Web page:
City Paper is not for tourists
Either Or was written by Thomas Keneally, author of the book that was the source for Schindler’s List. Its subject is the terrible choice faced by SS Officer Kurt Gerstein (Paul Morella), a devout Christian who oversaw sanitation efforts at concentration camps. The choice he must make: Should the Reich gas Jews using difficult-to-manage carbon monoxide, which results in a slow, agonizing death, or Zyklon B, which kills with less suffering but much greater efficiency?
Curiously, the production seems more interested in that choice than it is in the man who has to make it. Keneally substitutes scholarship for characterization, forcing what feels like entire chapters’ worth of dense exposition into the characters’ mouths.
Very little of the onstage action in Either Or passes without a character launching into a lengthy, simultaneous description of that action. Director Daniel DeRaey’s choices tend toward the muted and literal; stagecraft is minimized, as is the actors’ movements. A talented cast simply stands and delivers in a series of tableaux, because the production rarely calls upon the characters to express themselves in a look or a gesture or in anything but words that flatly state exactly what they’re thinking. The ultimate effect owes more to radio drama than it does to live theater.
The constant verbal underlining also loads the production down with many repetitious scenes. Most of its running time, in fact, is taken up with a perpetually aghast Gerstein slowly coming to the realization of his role in genocide. We never get to really feel that dawning horror with him, however, because lines like “But…does the Führer know about this?” and “This happens in Germany? In Germany?” keep piling up; they’re meant to be grimly ironic, but they kick us out of the play completely.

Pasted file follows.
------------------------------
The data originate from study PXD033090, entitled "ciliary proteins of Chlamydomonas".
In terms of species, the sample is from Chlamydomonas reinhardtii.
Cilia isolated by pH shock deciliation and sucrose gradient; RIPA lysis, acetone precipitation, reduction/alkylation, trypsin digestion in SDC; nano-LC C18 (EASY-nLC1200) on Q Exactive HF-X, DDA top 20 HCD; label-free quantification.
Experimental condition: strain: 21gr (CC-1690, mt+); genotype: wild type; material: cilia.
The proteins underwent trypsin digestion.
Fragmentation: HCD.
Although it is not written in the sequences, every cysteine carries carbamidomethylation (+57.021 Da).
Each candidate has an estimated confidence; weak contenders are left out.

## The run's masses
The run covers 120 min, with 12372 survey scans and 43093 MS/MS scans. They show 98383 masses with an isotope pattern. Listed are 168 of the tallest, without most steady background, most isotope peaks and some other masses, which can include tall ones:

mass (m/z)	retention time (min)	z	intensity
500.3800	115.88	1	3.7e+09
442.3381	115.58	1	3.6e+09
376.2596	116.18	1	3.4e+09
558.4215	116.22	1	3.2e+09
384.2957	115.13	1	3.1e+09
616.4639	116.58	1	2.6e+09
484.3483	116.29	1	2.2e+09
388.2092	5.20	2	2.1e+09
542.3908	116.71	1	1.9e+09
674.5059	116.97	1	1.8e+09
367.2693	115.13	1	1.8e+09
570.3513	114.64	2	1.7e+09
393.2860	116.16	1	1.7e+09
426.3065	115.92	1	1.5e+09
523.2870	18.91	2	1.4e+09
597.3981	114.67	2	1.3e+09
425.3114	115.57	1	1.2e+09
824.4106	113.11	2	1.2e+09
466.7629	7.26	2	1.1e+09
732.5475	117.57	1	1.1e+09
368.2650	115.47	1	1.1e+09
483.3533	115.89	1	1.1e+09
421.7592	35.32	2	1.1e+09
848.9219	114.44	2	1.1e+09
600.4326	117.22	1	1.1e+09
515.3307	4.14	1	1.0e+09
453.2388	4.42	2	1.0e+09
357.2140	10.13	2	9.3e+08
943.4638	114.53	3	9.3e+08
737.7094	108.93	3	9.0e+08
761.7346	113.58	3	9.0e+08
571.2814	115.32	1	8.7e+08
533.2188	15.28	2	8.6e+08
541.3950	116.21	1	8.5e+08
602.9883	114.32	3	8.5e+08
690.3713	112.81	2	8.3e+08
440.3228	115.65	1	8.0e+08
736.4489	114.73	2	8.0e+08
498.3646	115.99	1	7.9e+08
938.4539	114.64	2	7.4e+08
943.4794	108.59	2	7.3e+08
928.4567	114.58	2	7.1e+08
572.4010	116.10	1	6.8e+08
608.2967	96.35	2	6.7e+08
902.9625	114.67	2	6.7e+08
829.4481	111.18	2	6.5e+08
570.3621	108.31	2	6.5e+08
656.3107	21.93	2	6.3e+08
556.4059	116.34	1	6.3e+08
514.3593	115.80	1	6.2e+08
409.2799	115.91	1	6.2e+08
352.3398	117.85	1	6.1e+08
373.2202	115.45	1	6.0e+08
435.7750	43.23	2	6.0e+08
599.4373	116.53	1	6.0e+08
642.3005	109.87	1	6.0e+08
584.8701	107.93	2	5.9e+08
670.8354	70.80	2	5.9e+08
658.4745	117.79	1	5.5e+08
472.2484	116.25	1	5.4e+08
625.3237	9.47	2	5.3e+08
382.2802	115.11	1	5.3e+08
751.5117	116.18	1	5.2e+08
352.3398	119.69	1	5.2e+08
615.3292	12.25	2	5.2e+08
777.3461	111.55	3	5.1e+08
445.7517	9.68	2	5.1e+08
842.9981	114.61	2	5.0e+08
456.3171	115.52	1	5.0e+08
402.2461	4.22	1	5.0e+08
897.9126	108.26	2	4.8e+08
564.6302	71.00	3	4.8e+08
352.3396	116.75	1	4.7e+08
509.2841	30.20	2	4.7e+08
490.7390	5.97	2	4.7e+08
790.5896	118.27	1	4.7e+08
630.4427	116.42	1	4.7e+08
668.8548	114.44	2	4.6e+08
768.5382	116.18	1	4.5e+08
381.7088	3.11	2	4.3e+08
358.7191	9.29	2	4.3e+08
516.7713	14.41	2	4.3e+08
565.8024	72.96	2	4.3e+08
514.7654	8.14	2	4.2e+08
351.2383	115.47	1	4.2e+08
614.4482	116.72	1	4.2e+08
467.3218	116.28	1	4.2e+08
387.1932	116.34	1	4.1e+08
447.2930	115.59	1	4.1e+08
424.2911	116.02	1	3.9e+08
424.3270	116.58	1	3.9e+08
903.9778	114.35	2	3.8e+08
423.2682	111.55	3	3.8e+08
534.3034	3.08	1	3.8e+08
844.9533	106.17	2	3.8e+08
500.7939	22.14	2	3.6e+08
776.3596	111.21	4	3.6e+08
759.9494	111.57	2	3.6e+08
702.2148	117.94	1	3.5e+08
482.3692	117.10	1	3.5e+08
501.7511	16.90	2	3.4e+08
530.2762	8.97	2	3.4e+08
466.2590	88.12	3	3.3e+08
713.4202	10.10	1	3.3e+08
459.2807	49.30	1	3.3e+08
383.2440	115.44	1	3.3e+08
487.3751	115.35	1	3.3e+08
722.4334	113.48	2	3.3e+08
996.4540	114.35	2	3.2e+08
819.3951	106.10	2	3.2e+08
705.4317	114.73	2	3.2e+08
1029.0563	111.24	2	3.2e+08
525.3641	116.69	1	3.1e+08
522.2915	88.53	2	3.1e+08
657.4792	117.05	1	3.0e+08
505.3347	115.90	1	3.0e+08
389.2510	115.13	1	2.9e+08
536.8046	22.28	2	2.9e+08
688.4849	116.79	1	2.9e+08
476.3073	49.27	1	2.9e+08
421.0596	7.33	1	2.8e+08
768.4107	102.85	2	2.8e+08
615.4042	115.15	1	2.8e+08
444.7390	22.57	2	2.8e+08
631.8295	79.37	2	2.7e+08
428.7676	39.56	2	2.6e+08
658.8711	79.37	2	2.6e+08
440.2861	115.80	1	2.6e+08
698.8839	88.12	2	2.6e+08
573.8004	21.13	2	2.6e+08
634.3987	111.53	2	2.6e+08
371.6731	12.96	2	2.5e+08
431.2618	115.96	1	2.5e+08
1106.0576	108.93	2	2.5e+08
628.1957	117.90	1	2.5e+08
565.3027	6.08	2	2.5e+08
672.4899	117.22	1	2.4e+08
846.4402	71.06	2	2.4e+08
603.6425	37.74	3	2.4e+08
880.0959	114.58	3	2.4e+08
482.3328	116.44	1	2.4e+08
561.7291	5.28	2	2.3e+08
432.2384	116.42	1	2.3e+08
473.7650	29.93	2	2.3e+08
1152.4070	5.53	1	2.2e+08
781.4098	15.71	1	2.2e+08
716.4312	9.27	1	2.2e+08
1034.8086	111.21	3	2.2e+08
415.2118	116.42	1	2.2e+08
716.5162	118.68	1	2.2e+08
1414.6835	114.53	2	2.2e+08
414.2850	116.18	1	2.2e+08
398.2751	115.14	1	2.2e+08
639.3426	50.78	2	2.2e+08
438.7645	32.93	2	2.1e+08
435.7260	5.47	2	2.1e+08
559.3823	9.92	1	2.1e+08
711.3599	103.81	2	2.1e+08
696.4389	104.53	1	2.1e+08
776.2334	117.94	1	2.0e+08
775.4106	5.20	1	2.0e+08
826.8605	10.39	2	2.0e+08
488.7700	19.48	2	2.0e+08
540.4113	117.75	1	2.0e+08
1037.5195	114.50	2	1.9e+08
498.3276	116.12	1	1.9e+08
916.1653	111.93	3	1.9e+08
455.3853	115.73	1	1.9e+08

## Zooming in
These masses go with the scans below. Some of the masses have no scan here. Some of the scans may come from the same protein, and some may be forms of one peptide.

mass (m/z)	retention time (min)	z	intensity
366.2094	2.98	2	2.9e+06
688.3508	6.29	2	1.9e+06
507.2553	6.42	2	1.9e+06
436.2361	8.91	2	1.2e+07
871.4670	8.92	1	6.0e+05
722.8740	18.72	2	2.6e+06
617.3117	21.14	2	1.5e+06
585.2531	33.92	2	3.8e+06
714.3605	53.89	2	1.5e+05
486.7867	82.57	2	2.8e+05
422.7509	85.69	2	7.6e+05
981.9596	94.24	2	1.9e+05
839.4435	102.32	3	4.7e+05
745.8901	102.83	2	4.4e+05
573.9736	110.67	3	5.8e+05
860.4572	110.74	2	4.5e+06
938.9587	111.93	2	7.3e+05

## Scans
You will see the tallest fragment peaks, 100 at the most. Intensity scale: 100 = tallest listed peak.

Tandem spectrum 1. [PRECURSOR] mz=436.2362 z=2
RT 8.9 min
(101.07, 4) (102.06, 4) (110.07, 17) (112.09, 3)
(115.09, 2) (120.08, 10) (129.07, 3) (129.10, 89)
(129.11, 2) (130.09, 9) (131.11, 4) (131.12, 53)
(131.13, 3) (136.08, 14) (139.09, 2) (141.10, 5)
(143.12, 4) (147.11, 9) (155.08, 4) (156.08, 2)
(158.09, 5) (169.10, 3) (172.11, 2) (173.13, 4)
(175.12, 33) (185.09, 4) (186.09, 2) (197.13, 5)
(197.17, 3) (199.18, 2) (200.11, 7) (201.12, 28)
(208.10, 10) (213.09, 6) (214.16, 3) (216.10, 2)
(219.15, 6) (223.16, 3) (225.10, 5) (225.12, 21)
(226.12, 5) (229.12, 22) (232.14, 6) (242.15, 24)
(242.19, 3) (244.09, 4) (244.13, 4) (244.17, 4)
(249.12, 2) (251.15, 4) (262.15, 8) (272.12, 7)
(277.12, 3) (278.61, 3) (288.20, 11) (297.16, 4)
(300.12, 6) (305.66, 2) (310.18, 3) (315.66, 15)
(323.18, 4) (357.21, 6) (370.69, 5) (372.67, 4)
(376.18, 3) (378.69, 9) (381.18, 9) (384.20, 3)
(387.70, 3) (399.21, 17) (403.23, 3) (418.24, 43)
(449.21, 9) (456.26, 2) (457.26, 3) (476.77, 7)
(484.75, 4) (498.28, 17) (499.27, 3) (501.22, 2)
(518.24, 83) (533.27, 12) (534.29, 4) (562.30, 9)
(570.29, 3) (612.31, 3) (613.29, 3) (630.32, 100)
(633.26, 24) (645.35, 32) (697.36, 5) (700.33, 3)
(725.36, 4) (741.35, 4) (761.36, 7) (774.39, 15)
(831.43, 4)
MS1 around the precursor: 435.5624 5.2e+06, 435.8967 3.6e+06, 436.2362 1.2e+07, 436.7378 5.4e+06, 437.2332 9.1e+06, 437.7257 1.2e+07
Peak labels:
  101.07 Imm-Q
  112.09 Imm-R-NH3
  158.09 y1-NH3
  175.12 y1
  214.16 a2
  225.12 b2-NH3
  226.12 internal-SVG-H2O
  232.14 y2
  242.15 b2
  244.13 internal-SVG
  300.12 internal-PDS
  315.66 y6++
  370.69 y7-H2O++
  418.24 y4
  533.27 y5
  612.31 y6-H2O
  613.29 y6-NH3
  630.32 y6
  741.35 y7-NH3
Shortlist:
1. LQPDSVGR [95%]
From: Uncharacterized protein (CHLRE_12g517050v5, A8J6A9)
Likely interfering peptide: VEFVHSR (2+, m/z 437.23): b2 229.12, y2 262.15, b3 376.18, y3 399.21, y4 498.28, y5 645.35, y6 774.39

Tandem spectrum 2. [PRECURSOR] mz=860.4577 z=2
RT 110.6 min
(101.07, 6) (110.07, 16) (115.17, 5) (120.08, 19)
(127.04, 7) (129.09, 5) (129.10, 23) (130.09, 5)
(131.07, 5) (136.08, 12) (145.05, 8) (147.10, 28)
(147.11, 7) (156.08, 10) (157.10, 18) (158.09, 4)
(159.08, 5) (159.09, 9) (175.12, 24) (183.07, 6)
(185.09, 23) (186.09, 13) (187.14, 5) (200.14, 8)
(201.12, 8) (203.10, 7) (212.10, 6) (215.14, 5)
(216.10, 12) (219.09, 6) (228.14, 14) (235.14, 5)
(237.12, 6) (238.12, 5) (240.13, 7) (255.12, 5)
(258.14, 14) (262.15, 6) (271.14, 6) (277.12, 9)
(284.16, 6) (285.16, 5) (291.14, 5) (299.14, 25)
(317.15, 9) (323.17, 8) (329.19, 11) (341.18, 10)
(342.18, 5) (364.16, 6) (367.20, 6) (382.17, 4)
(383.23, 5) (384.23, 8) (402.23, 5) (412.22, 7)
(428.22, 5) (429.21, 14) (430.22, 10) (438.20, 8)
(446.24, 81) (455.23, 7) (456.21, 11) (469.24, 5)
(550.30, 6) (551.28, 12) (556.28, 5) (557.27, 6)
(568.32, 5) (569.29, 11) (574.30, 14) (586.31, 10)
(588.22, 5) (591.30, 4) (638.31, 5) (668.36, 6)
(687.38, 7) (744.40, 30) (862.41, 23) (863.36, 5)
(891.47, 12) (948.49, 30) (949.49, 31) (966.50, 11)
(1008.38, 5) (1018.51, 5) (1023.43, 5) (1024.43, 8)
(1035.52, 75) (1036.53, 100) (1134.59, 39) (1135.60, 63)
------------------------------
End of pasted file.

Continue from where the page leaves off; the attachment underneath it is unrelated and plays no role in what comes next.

Most incredibly, the play doesn’t seem willing to cop to any real moral ambiguity in the man himself. It may well be true that Gerstein only joined the Nazi party, and subsequently the SS, out of a desire to change the system from within. But Either Or doesn’t dramatize any appreciable conflict at the man’s core. Instead, Gerstein gets the hero edit: He opens the play evangelizing his Christian faith and spends much of the second act evangelizing the horrible truth of Nazi genocide to anyone he can.
Are we meant to equate the two? To see Gerstein’s passion (what the play calls his “excessive fervor”) to entreat and persuade as simply a constant, an ingrained part of his character? It seems too facile an association to draw, especially when doing so makes the man’s courage seem like little more than a stubborn habit. Yet that’s the reading the play’s current structure demands.
There’s a compelling, nearly unimaginable story to tell here, but for now it remains unimagined. In the end, the tools of the historical novel are not those of the theater; Either Or is scholarly, rigorous, and thorough where it should be moving, expressive, and intimate.